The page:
CLEVELAND — Last summer, Cleveland Cavaliers owner Dan Gilbert declared, unsolicited, that Indiana “could’ve done better than it did” in the trade that sent Paul George to the Oklahoma City Thunder in exchange for a package that included Victor Oladipo.
The remark was likely motivated by the fact that the Cavs believed they had a George-for-Kevin Love swap in place before the Pacers pulled off their surprise trade with the Thunder.
Oladipo was the best player on the court Sunday, when Indiana beat Cleveland 98-80 to go up 1-0 in their first-round series. He scored a game-high 32 points on 11-for-19 shooting (6-for-9 from 3) and added six rebounds, four assists and four steals in the wire-to-wire victory.
Gilbert’s remark got back to Oladipo, who said Sunday that he was “aware of it.”
“You could say it added fuel to the fire, I guess you could say,” Oladipo said after Game 1. “But that was so long ago. It came up recently, obviously, because we were playing the Cavs in the series, but I’m aware of what he said. Can’t control his opinion. All I’m focused on is myself and becoming the best Victor Oladipo possible.”
Oladipo closed the game with 10 points on 4-for-5 shooting in the fourth quarter, outplaying LeBron James, who had just four points on 1-for-3 shooting in the final frame.
Sunday marked just the second nationally televised game for the Pacers all season, with the other coming when George made his return to Indiana with the Thunder. Oladipo certainly made the Pacers worth watching in Game 1.
“We’ve been playing like this all year,” he said. “Been playing hard on both ends all year. It just hasn’t been magnified. So it’s the playoffs now, we’ve been doing this all year. Now everybody sees, so it’s like, it’s kind of shocking to everybody, I guess you could say. But we’ve been playing hard. We’ve been playing our butts off on both ends of the floor all year.
“We’re fully aware of LeBron. We’re fully aware of his team, and we realize it’s not going to be easy, but that doesn’t mean we’re just going to come in here and just fold. We planning on winning. That’s why we came to this series. That’s why we came to play this game is to win, not just to come here and just be OK. That’s what we’re focused on: taking it one game at a time, trying to win every game.”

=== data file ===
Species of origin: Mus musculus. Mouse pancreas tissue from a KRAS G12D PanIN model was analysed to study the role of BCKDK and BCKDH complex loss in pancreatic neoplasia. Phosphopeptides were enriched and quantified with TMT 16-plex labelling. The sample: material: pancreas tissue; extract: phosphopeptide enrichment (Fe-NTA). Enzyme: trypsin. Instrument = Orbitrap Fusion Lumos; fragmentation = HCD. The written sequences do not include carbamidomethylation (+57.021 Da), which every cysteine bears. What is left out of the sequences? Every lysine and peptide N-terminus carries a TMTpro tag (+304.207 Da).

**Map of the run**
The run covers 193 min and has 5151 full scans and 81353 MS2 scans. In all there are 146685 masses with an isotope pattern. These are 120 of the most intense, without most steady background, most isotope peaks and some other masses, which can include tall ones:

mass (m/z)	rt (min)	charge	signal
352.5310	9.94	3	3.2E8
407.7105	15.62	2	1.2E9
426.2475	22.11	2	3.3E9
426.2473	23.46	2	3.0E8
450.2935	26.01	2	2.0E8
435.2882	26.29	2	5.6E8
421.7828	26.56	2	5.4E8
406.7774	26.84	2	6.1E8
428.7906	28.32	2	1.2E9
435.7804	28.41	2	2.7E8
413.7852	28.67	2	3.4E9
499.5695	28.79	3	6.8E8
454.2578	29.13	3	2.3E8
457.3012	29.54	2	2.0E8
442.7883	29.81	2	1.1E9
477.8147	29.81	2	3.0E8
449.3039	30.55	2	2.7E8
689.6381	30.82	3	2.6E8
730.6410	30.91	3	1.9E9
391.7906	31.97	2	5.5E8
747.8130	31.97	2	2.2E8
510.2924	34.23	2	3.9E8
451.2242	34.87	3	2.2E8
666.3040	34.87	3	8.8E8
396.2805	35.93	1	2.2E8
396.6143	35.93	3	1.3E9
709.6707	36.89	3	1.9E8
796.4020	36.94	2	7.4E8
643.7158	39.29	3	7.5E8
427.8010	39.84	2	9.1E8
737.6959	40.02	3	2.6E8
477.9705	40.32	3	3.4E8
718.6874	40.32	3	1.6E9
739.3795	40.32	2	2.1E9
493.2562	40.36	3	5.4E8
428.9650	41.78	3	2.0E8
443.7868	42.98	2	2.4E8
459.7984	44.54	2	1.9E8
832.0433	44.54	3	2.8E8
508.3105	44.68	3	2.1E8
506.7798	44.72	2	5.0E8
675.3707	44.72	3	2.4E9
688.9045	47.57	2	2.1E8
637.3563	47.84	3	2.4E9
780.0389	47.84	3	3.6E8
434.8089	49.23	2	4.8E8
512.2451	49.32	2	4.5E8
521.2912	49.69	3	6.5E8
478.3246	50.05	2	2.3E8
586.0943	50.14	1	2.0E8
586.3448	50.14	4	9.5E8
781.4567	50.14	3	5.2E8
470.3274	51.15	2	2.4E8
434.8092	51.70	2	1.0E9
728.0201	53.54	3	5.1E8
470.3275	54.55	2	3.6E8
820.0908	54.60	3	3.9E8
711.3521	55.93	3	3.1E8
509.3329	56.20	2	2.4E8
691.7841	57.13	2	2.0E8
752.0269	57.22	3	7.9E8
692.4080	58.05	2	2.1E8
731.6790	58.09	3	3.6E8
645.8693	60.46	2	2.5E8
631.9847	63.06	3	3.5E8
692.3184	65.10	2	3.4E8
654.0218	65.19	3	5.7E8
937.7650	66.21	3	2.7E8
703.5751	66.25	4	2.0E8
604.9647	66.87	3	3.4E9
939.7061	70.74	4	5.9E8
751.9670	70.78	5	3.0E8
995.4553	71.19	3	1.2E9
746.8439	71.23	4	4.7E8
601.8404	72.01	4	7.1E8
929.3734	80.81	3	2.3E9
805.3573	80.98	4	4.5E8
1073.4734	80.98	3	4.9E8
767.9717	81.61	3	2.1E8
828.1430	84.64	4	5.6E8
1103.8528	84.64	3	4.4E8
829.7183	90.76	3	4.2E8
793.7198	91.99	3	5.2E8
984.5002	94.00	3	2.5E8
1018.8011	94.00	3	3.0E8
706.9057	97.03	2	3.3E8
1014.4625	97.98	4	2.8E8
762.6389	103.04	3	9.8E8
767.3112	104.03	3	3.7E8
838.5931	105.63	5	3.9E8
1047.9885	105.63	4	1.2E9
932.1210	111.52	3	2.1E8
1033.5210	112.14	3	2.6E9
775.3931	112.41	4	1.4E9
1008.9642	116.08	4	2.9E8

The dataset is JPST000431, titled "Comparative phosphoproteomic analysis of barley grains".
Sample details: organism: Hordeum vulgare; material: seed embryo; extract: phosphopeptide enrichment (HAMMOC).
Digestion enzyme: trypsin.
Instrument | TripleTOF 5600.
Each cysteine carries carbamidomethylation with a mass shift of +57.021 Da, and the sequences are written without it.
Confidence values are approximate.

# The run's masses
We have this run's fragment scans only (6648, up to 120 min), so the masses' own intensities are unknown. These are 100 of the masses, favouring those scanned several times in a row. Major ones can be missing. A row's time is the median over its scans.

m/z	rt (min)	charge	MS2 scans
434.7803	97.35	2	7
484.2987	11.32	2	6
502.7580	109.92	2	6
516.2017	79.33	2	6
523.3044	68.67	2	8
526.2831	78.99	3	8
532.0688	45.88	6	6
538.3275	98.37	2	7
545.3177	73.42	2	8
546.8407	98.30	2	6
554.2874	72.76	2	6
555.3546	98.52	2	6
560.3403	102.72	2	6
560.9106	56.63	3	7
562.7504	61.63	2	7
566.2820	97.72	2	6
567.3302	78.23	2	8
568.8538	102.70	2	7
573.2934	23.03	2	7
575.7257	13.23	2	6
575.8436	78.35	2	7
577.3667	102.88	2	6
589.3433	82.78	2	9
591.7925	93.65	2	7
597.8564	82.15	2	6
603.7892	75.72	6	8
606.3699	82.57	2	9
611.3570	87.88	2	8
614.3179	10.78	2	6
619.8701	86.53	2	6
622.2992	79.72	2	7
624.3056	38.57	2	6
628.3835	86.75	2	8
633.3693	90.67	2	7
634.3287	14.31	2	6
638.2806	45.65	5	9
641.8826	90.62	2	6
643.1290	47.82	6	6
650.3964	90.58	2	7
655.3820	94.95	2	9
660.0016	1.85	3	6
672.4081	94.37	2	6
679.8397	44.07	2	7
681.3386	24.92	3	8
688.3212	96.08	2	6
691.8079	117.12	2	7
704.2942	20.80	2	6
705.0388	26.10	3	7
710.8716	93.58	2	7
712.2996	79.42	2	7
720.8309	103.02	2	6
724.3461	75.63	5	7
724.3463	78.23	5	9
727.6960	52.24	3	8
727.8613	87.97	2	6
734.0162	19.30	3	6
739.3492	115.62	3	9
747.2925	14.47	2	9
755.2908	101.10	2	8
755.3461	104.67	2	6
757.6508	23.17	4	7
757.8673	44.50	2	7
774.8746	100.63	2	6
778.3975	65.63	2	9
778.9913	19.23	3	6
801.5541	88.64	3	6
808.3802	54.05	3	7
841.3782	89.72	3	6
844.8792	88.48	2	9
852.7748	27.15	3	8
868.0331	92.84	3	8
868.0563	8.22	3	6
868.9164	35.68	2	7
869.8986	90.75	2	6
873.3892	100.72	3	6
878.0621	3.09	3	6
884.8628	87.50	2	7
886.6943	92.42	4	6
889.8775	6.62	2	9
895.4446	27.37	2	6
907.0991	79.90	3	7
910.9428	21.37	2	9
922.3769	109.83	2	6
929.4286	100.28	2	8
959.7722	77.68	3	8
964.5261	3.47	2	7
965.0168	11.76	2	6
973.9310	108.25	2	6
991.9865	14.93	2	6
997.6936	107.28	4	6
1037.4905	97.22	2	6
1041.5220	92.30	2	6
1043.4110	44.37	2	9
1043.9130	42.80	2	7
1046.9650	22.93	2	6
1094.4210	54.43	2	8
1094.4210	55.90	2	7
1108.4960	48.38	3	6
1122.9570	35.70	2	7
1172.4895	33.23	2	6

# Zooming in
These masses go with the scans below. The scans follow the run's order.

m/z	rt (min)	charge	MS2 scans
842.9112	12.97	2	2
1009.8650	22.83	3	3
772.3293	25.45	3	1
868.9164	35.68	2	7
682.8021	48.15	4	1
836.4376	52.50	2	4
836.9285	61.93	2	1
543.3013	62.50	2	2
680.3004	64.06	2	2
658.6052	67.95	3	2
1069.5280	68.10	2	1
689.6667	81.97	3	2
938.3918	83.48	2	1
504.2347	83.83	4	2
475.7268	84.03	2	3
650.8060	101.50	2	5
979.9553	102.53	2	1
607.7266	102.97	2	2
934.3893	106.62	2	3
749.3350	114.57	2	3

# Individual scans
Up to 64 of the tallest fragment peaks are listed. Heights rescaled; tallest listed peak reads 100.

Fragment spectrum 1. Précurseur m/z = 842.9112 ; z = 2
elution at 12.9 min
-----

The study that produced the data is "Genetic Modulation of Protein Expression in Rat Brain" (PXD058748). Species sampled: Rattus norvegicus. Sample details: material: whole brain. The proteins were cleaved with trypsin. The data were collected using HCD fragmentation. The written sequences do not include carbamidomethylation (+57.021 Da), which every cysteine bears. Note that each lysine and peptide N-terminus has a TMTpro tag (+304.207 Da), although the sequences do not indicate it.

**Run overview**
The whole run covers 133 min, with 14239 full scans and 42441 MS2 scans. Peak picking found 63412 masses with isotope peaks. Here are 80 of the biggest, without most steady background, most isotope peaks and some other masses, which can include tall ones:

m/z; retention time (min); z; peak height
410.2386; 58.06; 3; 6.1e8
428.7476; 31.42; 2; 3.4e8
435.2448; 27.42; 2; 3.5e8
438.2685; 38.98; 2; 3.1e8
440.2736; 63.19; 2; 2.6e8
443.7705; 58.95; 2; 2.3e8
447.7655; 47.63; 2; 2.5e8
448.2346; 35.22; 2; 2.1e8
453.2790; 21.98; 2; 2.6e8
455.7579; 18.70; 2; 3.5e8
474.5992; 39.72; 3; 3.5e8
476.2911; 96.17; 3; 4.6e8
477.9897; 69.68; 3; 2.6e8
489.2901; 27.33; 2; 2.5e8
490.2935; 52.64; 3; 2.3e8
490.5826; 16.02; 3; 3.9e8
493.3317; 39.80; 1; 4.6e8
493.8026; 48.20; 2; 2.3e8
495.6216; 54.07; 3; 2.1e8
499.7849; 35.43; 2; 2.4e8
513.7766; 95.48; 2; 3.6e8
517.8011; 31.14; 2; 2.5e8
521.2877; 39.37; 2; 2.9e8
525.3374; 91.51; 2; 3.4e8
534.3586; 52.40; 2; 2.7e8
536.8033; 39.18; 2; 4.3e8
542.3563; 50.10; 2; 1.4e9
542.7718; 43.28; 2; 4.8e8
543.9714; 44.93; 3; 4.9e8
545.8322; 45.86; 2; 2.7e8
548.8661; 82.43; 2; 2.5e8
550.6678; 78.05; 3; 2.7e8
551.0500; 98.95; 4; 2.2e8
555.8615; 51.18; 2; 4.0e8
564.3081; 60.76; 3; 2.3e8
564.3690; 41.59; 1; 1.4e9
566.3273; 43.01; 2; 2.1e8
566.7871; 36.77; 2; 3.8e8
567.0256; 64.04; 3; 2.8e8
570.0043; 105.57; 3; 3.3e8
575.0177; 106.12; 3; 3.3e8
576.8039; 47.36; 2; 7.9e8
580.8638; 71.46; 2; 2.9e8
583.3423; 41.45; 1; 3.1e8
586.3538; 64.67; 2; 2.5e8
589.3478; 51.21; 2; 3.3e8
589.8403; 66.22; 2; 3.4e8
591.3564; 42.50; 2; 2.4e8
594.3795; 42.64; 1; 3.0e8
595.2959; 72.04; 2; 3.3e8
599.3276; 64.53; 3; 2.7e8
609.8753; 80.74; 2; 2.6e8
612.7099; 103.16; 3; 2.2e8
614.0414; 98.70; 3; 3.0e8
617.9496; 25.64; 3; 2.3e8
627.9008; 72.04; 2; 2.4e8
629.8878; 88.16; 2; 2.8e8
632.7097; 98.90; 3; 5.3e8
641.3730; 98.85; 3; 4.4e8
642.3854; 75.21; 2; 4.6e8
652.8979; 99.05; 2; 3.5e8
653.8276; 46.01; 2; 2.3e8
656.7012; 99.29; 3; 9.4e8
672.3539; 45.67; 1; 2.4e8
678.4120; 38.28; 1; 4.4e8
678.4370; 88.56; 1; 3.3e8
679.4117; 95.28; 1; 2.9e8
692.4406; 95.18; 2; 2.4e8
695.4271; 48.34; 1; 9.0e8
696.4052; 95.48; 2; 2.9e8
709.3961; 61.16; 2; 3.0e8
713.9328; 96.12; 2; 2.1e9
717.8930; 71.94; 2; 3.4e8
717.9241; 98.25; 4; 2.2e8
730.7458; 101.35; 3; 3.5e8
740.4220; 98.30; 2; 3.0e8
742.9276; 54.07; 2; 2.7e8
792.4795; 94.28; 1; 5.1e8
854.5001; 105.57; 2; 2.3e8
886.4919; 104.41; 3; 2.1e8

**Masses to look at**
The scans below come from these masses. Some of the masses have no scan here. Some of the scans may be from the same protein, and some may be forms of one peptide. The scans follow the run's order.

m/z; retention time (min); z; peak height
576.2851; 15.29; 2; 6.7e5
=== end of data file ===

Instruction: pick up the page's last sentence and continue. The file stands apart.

Cavs coach Tyronn Lue, who said before the series that he planned to focus his defensive schemes on taking away the Pacers’ biggest strength, said Cleveland was effective in executing its plan against Oladipo, despite his 32-point night.
“We did, as far as in the pick-and-roll game,” Lue said. “I thought he hurt us catch-and-shoot, off the ball, relaxing, not being aware. I have to go back and look at it. When he did hurt us a couple times, we switched. He made a couple of 3s, which is going to happen. You’re going to give up something. As far as the blitz, I thought we did a good job of getting into him. We got a couple of steals early, which we didn’t convert on, but for the most part, defensively, we were pretty good.”
The Pacers, led by Oladipo, of course, were better.
“I thought he played with a lot of confidence. I thought he made good decisions out there on the floor,” Indiana coach Nate McMillan said of his star guard. “We talked about some of the things that Cleveland would do. I thought he recognized those and did a good job of attacking. He’s been a guy who has created a lot of things for us on both ends of the floor.”
McMillan, it should be noted, never presented Gilbert’s comments to the Pacers to try to hype them up for the series, but he acknowledged the impact they might have had as they found their way back to his team on their own.
“The game itself, playing the game the right way, is what we use as motivation,” McMillan said. “Now, I’m sure our guys have heard that. I’m sure Victor, somebody might have told him that here in the last couple days. But I haven’t used that type of information as bulletin board material. For us, it’s about going out and giving all we have playing the game the right way, playing the game together. That has been the motivation from this group.”